If you've searched the web for private medical insurance that covers rhabdomyosarcoma then you are most likely for looking for trusted UK based health insurance providers that can cover rhabdomyosarcoma.
Our advice when shopping around for private medical insurance that covers rhabdomyosarcoma is to speak to a health insurance broker. Health insurance is extremely complex and if you want complete certainty that rhabdomyosarcoma is covered by your policy you should consult with a broker who can explain which policy providers will cover this medical condition and which will exclude it.
There are many advantages to using a insurance broker but the biggest by far is that you're using their industry experience at no cost. They are paid by the insurer (Aviva or Bupa etc) rather than you so it costs you no extra to use their services.
- Do you live in many different postcodes? Some will give you a lower policy premium than offers. A insurance broker will be able to advise whats best.
- Do you have a hobby that may invalidate your insurance claim? A broker will know this vital information.
- If you are a couple and one of you has claimed on your insurance policy this year would it be cheaper to separate you both onto two different insurance policies?
- You've developed a certain condition and want to know which insurer offers the largest amount of cover for it. A broker will know this instantly saving you so much time and effort.
You can call around every health insurance provider you can find and ask if they cover rhabdomyosarcoma, however this will be a very time consuming process. Each insurer will ask for your medical history because its not normally a simple yes or not if a medical condition is covered or not.
Its much quicker to speak to one medical insurance broker which will know which providers on the market cover rhabdomyosarcoma and under what terms they do or don't cover it.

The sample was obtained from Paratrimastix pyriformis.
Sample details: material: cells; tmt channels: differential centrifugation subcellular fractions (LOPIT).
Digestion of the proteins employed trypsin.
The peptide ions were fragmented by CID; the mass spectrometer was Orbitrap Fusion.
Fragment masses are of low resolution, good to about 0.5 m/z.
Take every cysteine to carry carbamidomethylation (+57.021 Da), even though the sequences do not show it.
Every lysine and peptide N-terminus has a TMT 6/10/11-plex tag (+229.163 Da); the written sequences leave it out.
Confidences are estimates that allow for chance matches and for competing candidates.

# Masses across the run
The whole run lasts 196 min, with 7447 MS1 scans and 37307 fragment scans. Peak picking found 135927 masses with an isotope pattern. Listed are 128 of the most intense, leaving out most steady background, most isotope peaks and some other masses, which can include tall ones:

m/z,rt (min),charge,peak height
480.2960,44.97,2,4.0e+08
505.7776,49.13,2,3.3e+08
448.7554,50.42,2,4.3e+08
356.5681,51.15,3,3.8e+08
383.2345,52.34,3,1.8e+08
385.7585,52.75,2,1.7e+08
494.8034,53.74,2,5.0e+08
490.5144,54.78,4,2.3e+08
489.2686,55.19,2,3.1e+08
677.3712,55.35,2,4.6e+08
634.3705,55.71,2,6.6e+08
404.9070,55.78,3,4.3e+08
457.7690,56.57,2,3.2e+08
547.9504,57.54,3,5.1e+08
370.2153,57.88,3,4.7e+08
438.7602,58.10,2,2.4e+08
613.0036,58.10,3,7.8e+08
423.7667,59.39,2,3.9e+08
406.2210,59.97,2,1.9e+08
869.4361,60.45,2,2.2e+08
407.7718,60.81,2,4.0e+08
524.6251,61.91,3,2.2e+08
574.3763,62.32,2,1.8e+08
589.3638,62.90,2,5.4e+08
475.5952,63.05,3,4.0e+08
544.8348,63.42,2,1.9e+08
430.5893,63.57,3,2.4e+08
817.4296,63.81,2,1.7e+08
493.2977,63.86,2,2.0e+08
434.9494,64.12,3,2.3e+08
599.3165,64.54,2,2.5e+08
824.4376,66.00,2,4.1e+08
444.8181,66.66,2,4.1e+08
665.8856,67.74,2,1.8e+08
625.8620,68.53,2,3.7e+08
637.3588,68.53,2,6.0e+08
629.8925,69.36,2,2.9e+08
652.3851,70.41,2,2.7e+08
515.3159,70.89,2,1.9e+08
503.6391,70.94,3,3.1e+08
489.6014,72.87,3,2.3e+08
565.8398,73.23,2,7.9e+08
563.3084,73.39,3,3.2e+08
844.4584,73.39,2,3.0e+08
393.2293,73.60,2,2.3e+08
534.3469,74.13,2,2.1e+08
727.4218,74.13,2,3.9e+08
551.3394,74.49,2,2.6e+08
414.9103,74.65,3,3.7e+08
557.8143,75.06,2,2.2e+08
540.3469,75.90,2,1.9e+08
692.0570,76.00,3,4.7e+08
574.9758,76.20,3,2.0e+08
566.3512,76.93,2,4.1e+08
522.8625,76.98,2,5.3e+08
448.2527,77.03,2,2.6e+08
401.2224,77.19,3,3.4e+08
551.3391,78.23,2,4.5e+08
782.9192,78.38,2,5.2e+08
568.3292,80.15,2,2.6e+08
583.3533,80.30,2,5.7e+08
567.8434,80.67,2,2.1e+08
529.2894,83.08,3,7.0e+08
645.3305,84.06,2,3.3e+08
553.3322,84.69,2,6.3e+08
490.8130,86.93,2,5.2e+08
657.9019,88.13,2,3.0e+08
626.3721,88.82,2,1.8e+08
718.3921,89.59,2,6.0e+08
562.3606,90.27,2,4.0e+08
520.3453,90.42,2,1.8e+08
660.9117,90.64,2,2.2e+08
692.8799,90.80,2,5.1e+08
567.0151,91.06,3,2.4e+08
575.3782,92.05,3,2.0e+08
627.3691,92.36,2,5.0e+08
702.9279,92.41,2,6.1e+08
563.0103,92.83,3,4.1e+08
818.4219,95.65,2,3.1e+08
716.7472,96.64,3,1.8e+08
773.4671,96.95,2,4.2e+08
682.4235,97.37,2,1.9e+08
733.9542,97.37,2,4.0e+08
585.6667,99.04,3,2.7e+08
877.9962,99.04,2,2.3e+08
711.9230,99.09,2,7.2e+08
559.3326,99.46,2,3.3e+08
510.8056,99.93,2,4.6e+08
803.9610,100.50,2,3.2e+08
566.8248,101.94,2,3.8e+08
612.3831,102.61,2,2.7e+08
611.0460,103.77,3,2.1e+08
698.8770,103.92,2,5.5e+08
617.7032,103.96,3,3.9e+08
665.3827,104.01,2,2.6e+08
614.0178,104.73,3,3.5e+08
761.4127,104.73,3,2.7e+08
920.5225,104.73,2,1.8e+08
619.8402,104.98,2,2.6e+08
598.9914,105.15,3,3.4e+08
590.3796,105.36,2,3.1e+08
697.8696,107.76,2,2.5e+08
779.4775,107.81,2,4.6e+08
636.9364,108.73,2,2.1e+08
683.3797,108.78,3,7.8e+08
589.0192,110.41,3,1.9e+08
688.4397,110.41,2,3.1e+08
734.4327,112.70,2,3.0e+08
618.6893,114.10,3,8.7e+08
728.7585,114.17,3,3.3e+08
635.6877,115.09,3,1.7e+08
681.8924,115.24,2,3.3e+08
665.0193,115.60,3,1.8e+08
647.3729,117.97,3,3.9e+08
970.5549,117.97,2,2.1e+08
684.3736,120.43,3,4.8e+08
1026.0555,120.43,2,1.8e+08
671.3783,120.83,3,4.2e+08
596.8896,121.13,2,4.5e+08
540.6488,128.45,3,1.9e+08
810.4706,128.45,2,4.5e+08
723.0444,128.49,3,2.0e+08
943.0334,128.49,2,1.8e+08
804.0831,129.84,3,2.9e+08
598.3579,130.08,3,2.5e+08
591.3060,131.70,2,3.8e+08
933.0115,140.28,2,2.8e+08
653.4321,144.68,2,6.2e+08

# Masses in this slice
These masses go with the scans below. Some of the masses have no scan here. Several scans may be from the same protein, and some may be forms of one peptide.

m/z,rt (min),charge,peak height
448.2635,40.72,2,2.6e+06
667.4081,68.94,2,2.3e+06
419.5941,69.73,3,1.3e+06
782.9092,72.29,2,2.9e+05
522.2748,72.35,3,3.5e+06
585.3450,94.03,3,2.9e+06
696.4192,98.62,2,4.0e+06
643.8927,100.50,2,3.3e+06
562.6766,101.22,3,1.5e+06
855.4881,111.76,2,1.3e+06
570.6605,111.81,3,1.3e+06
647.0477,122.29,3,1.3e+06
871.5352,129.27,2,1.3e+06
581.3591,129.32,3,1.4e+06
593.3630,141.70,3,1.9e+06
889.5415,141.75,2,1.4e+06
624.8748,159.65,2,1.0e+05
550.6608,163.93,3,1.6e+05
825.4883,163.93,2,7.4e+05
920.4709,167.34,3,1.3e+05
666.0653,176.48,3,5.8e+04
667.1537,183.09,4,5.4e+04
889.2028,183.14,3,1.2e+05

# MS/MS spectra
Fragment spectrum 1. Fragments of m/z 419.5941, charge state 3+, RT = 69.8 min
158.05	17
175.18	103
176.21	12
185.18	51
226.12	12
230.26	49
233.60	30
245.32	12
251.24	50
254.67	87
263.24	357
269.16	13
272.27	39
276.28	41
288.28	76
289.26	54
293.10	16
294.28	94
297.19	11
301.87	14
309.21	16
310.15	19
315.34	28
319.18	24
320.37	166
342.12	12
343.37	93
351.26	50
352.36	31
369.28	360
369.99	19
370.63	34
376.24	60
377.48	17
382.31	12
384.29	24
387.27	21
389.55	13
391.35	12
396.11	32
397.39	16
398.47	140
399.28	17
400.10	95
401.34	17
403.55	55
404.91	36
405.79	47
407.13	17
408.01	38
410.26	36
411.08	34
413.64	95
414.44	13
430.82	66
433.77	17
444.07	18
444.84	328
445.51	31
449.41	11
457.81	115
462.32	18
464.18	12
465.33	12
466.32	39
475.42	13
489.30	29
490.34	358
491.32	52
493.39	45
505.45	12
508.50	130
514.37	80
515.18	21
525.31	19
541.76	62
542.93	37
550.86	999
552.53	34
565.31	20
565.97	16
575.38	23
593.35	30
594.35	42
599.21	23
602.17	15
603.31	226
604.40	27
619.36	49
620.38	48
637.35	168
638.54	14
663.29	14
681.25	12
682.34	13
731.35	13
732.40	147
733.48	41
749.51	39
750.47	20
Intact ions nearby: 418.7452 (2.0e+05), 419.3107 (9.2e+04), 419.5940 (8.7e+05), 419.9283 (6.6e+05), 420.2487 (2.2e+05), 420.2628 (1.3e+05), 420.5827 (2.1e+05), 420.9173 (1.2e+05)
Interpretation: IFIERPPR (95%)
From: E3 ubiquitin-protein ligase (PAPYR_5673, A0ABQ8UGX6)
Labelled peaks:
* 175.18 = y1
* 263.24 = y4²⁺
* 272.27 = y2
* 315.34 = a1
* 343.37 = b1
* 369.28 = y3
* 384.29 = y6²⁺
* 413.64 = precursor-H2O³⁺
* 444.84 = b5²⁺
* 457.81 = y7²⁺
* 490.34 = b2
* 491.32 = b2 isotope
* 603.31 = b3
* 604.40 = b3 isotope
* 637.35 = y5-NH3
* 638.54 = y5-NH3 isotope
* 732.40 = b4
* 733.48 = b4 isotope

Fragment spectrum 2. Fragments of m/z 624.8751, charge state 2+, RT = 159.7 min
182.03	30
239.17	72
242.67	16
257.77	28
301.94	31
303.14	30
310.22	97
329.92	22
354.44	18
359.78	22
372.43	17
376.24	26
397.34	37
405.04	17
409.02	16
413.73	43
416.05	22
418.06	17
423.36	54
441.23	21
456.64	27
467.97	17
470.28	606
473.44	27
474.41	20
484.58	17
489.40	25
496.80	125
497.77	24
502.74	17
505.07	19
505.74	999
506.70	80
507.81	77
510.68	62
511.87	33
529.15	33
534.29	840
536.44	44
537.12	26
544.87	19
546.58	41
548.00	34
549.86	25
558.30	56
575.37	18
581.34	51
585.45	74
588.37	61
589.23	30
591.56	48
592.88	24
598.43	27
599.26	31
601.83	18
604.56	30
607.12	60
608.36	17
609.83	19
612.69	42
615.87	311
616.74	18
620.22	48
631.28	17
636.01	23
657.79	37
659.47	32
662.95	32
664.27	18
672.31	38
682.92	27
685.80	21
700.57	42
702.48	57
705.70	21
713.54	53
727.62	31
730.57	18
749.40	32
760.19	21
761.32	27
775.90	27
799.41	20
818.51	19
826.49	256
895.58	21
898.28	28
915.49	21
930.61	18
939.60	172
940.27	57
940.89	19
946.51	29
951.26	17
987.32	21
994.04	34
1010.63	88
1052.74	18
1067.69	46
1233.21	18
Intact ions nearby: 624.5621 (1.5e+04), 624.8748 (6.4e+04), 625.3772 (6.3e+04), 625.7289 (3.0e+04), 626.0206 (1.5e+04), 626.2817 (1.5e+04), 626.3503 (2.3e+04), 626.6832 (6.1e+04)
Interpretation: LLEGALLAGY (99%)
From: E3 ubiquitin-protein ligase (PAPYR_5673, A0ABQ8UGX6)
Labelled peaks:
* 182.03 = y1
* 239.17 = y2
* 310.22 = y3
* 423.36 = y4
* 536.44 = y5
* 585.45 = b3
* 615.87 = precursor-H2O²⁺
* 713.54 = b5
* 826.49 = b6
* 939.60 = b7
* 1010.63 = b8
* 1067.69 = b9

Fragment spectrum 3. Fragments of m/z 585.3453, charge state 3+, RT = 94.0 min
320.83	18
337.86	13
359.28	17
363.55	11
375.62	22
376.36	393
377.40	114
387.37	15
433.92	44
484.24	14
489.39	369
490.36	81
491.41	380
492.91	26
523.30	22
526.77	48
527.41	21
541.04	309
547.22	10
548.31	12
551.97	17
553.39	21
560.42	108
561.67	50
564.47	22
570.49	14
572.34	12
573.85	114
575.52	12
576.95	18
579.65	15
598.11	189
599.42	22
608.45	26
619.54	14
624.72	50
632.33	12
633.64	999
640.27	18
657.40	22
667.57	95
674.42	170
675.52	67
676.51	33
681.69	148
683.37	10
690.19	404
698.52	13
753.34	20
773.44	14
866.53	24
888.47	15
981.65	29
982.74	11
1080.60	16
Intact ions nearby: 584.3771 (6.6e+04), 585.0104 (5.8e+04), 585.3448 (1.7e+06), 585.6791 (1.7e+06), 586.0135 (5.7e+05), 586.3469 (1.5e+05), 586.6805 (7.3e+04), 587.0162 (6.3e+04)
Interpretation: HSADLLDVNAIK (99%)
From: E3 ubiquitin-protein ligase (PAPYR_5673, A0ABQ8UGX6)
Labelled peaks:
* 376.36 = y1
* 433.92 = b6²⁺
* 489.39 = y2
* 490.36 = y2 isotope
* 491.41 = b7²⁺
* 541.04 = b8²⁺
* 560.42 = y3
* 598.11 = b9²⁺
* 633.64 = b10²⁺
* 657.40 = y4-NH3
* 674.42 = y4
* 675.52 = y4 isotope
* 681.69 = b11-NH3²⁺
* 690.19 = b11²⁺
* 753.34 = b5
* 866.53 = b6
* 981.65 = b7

Rhabdomyosarcoma is a type of soft tissue sarcoma (tumour). Fewer than 60 children are diagnosed with rhabdomyosarcoma in the UK each year. Most of them are younger than 10 years old. It is more common in boys than girls.
More children than ever are surviving childhood cancer. There are new and better drugs and treatments, and we can now also work to reduce the after-effects of having had cancer in the past.
It is devastating to hear that your child has cancer, and at times it can feel overwhelming. There are many healthcare professionals and support organisations to help you through this difficult time.
Understanding more about the cancer your child has and the treatments that may be used can often help parents to cope. We hope you find the information here helpful. Your child’s specialist will give you more detailed information and if you have any questions it is important to ask the specialist doctor or nurse who knows your child’s individual situation.
Sarcomas are rare types of tumour that develop in the supporting tissues of the body, such as bone, muscle or cartilage. There are two main types of sarcomas:
Rhabdomyosarcoma is the most common of soft tissue sarcomas in children. These tumours develop from muscle or fibrous tissue and can grow in any part of the body.
The most common areas of the body to be affected are around the head and neck, bladder, testes, womb, or vagina.
Sometimes tumours are also found in a muscle or a limb, in the chest or in the abdominal wall. If the tumour is in the head or neck area, it can occasionally spread into the brain or the fluid around the spinal cord.
The causes of rhabdomyosarcoma are unknown but research is going on all the time. Children with certain rare genetic disorders, such as Li-Fraumeni syndrome, have a higher risk of developing rhabdomyosarcoma.
The most common symptom is a lump or swelling. Other symptoms will depend on the part of the body that’s affected by the rhabdomyosarcoma:
Different tests are usually needed to diagnose a rhabdomyosarcoma. Your child may need a small operation to remove a sample from the tumour (a biopsy) so that it can be examined under a microscope. This is usually done under a general anaesthetic.
Tests may be done to check the exact size of the tumour and to find out if it has spread to any other part of the body. These may include:
Any tests and investigations that your child needs will be explained to you
The ‘stage’ of a cancer is a term used to describe its size and whether it has spread from where it first started. Knowing the stage helps the doctors decide on the most effective treatment for your child.
The staging system for rhabdomyosarcoma is based on: